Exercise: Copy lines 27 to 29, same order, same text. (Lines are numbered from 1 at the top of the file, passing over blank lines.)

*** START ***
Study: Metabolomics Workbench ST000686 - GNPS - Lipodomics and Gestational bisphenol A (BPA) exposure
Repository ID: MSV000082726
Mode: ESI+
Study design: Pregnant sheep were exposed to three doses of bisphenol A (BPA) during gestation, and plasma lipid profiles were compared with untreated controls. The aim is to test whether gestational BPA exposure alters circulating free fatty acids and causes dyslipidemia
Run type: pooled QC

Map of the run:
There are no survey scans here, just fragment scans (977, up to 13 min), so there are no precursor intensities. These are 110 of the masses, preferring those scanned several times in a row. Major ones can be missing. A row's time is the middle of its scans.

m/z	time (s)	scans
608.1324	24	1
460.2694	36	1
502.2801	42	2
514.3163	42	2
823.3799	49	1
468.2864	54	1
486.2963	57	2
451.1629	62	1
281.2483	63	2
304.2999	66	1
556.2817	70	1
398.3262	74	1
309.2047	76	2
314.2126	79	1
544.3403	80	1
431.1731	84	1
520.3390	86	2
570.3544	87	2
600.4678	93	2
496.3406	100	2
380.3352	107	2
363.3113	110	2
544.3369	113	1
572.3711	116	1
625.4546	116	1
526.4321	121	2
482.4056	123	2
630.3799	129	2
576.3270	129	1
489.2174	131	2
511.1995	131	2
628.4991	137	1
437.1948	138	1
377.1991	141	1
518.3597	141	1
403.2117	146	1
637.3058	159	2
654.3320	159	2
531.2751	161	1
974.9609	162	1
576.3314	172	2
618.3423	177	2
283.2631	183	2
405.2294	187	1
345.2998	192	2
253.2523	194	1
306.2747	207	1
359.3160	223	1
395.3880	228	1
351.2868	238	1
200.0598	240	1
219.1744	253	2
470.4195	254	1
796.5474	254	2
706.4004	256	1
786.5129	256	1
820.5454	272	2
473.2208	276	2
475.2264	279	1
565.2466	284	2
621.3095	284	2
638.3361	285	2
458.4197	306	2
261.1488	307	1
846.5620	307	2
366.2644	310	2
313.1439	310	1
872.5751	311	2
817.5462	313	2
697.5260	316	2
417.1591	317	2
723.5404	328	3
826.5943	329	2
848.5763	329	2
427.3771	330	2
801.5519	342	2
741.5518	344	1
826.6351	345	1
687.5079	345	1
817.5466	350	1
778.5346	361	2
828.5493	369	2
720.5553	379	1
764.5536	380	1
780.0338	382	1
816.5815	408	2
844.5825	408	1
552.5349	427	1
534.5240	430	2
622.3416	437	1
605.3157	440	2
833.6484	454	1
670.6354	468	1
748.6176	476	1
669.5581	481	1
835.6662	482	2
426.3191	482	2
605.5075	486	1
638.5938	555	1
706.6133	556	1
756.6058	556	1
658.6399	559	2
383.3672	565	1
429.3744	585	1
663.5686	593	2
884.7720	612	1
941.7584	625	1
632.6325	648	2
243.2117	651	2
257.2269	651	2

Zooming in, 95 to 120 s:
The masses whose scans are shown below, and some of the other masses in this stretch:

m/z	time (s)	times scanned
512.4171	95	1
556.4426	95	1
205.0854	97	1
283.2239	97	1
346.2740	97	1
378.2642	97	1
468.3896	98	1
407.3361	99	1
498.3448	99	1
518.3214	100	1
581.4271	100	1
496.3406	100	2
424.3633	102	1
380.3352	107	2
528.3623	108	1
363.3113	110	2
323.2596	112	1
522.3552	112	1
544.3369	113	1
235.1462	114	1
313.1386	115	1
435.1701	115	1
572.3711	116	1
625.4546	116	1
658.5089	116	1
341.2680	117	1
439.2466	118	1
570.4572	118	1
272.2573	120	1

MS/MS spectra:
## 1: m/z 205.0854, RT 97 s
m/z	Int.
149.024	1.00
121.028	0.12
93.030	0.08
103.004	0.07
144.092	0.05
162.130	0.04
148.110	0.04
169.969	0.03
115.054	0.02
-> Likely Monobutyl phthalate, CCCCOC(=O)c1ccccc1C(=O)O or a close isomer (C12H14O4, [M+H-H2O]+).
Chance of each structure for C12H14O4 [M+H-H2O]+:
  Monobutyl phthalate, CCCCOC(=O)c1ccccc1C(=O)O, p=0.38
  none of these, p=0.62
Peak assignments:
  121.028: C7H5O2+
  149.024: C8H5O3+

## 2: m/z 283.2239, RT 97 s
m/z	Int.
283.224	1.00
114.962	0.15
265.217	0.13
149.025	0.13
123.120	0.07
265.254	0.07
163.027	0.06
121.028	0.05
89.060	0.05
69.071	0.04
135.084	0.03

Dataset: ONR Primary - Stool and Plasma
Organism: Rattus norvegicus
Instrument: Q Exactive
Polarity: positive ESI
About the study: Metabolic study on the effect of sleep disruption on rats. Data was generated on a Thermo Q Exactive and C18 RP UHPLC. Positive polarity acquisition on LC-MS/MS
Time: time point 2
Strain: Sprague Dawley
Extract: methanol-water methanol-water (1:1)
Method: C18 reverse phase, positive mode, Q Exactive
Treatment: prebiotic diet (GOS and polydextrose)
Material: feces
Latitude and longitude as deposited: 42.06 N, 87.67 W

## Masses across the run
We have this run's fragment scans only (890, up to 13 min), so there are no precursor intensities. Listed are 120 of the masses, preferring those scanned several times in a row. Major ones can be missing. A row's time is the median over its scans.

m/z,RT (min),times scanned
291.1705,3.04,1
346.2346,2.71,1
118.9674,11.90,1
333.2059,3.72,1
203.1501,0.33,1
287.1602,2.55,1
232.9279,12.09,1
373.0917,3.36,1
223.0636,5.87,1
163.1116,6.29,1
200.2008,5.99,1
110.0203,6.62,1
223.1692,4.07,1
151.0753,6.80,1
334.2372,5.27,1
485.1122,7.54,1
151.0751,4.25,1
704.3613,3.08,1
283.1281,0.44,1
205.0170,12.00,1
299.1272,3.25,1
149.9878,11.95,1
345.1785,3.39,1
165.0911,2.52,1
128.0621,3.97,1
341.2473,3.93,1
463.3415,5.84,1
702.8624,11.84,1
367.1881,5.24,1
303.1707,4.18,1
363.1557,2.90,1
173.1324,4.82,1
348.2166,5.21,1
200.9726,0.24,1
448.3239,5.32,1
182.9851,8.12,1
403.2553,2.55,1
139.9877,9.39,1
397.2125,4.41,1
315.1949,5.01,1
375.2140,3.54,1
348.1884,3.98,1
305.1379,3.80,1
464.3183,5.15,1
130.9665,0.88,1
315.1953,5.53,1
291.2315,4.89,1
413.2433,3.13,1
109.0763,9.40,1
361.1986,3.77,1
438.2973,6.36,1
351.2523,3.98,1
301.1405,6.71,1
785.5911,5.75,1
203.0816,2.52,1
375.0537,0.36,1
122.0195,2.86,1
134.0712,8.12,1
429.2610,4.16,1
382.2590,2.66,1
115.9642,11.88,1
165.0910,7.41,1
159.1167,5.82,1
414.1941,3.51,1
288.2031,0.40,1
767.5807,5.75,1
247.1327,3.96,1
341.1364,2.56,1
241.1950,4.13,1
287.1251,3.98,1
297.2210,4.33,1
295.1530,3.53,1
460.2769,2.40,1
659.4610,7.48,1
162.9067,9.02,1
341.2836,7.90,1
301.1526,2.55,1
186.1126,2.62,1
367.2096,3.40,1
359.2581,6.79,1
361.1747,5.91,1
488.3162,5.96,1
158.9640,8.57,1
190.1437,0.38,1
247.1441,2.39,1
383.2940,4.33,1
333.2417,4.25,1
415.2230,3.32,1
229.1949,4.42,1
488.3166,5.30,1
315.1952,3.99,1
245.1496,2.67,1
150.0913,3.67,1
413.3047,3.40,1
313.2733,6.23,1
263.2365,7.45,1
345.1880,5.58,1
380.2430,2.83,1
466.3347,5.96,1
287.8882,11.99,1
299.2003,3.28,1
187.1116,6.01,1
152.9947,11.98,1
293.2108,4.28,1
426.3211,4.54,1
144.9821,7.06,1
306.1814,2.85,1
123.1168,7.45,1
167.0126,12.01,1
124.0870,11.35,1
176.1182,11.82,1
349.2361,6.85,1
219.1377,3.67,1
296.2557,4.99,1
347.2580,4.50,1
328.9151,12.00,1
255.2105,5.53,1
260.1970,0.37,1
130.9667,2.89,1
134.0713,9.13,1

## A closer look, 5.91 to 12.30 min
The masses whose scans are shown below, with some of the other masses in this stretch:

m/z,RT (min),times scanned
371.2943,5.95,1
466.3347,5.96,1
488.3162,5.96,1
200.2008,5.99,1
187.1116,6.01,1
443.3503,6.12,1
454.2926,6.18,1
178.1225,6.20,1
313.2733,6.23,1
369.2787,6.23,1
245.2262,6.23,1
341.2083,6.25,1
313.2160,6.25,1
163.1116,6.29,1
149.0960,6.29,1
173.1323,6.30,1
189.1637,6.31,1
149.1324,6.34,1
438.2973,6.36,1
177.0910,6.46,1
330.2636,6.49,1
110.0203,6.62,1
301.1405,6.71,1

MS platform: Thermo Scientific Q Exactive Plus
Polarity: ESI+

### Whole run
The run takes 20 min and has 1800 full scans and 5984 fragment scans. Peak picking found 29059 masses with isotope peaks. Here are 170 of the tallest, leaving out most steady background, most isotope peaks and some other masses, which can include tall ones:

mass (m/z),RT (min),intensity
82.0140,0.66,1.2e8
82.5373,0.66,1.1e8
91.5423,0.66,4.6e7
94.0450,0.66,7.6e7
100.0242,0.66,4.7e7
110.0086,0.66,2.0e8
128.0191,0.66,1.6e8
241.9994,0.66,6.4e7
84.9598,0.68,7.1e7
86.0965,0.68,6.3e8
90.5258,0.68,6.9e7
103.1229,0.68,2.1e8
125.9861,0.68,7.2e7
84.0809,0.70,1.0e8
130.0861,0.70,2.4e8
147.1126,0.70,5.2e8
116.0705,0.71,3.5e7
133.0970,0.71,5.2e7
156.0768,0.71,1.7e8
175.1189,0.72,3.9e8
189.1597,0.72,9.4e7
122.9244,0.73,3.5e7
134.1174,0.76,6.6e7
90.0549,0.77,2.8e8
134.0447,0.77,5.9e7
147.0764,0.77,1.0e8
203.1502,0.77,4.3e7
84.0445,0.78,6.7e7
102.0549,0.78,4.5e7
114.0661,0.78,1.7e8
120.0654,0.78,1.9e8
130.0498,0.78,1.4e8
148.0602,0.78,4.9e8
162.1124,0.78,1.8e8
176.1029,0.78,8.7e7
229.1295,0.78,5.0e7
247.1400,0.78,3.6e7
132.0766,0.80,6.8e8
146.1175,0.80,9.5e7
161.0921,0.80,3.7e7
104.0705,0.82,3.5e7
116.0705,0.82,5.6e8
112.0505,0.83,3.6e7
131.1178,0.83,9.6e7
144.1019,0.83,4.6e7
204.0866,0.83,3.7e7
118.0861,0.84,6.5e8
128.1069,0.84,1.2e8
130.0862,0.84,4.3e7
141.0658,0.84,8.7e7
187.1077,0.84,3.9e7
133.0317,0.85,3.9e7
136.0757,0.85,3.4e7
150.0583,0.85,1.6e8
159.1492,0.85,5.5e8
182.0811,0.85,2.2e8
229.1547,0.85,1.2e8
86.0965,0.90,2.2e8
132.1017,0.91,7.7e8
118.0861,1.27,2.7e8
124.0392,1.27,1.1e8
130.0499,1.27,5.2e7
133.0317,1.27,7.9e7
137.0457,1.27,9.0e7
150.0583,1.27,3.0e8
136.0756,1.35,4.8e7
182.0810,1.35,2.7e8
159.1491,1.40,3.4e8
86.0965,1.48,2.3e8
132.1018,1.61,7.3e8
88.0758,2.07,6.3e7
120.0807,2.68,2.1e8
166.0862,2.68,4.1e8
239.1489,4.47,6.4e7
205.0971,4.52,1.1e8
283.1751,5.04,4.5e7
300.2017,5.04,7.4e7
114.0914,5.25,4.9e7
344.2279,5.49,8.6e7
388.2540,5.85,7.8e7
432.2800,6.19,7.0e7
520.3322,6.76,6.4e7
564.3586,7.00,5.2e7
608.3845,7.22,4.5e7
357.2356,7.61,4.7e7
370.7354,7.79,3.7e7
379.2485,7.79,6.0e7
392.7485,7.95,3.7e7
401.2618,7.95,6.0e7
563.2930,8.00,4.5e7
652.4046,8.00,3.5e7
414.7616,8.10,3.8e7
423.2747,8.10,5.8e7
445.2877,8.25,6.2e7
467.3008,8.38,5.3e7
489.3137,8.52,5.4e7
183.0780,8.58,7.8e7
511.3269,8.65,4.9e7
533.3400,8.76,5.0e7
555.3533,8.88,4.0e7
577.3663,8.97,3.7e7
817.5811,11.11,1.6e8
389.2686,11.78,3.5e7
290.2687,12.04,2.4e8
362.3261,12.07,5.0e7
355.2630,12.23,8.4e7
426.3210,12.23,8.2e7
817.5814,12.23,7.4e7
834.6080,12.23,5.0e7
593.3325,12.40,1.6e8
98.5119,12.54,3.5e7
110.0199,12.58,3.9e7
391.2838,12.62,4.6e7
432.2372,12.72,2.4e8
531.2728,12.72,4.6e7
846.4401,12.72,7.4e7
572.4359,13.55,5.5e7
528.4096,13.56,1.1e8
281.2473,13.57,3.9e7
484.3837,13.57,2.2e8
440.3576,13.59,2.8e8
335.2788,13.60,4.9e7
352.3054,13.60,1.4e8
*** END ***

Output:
600.4678	93	2
496.3406	100	2
380.3352	107	2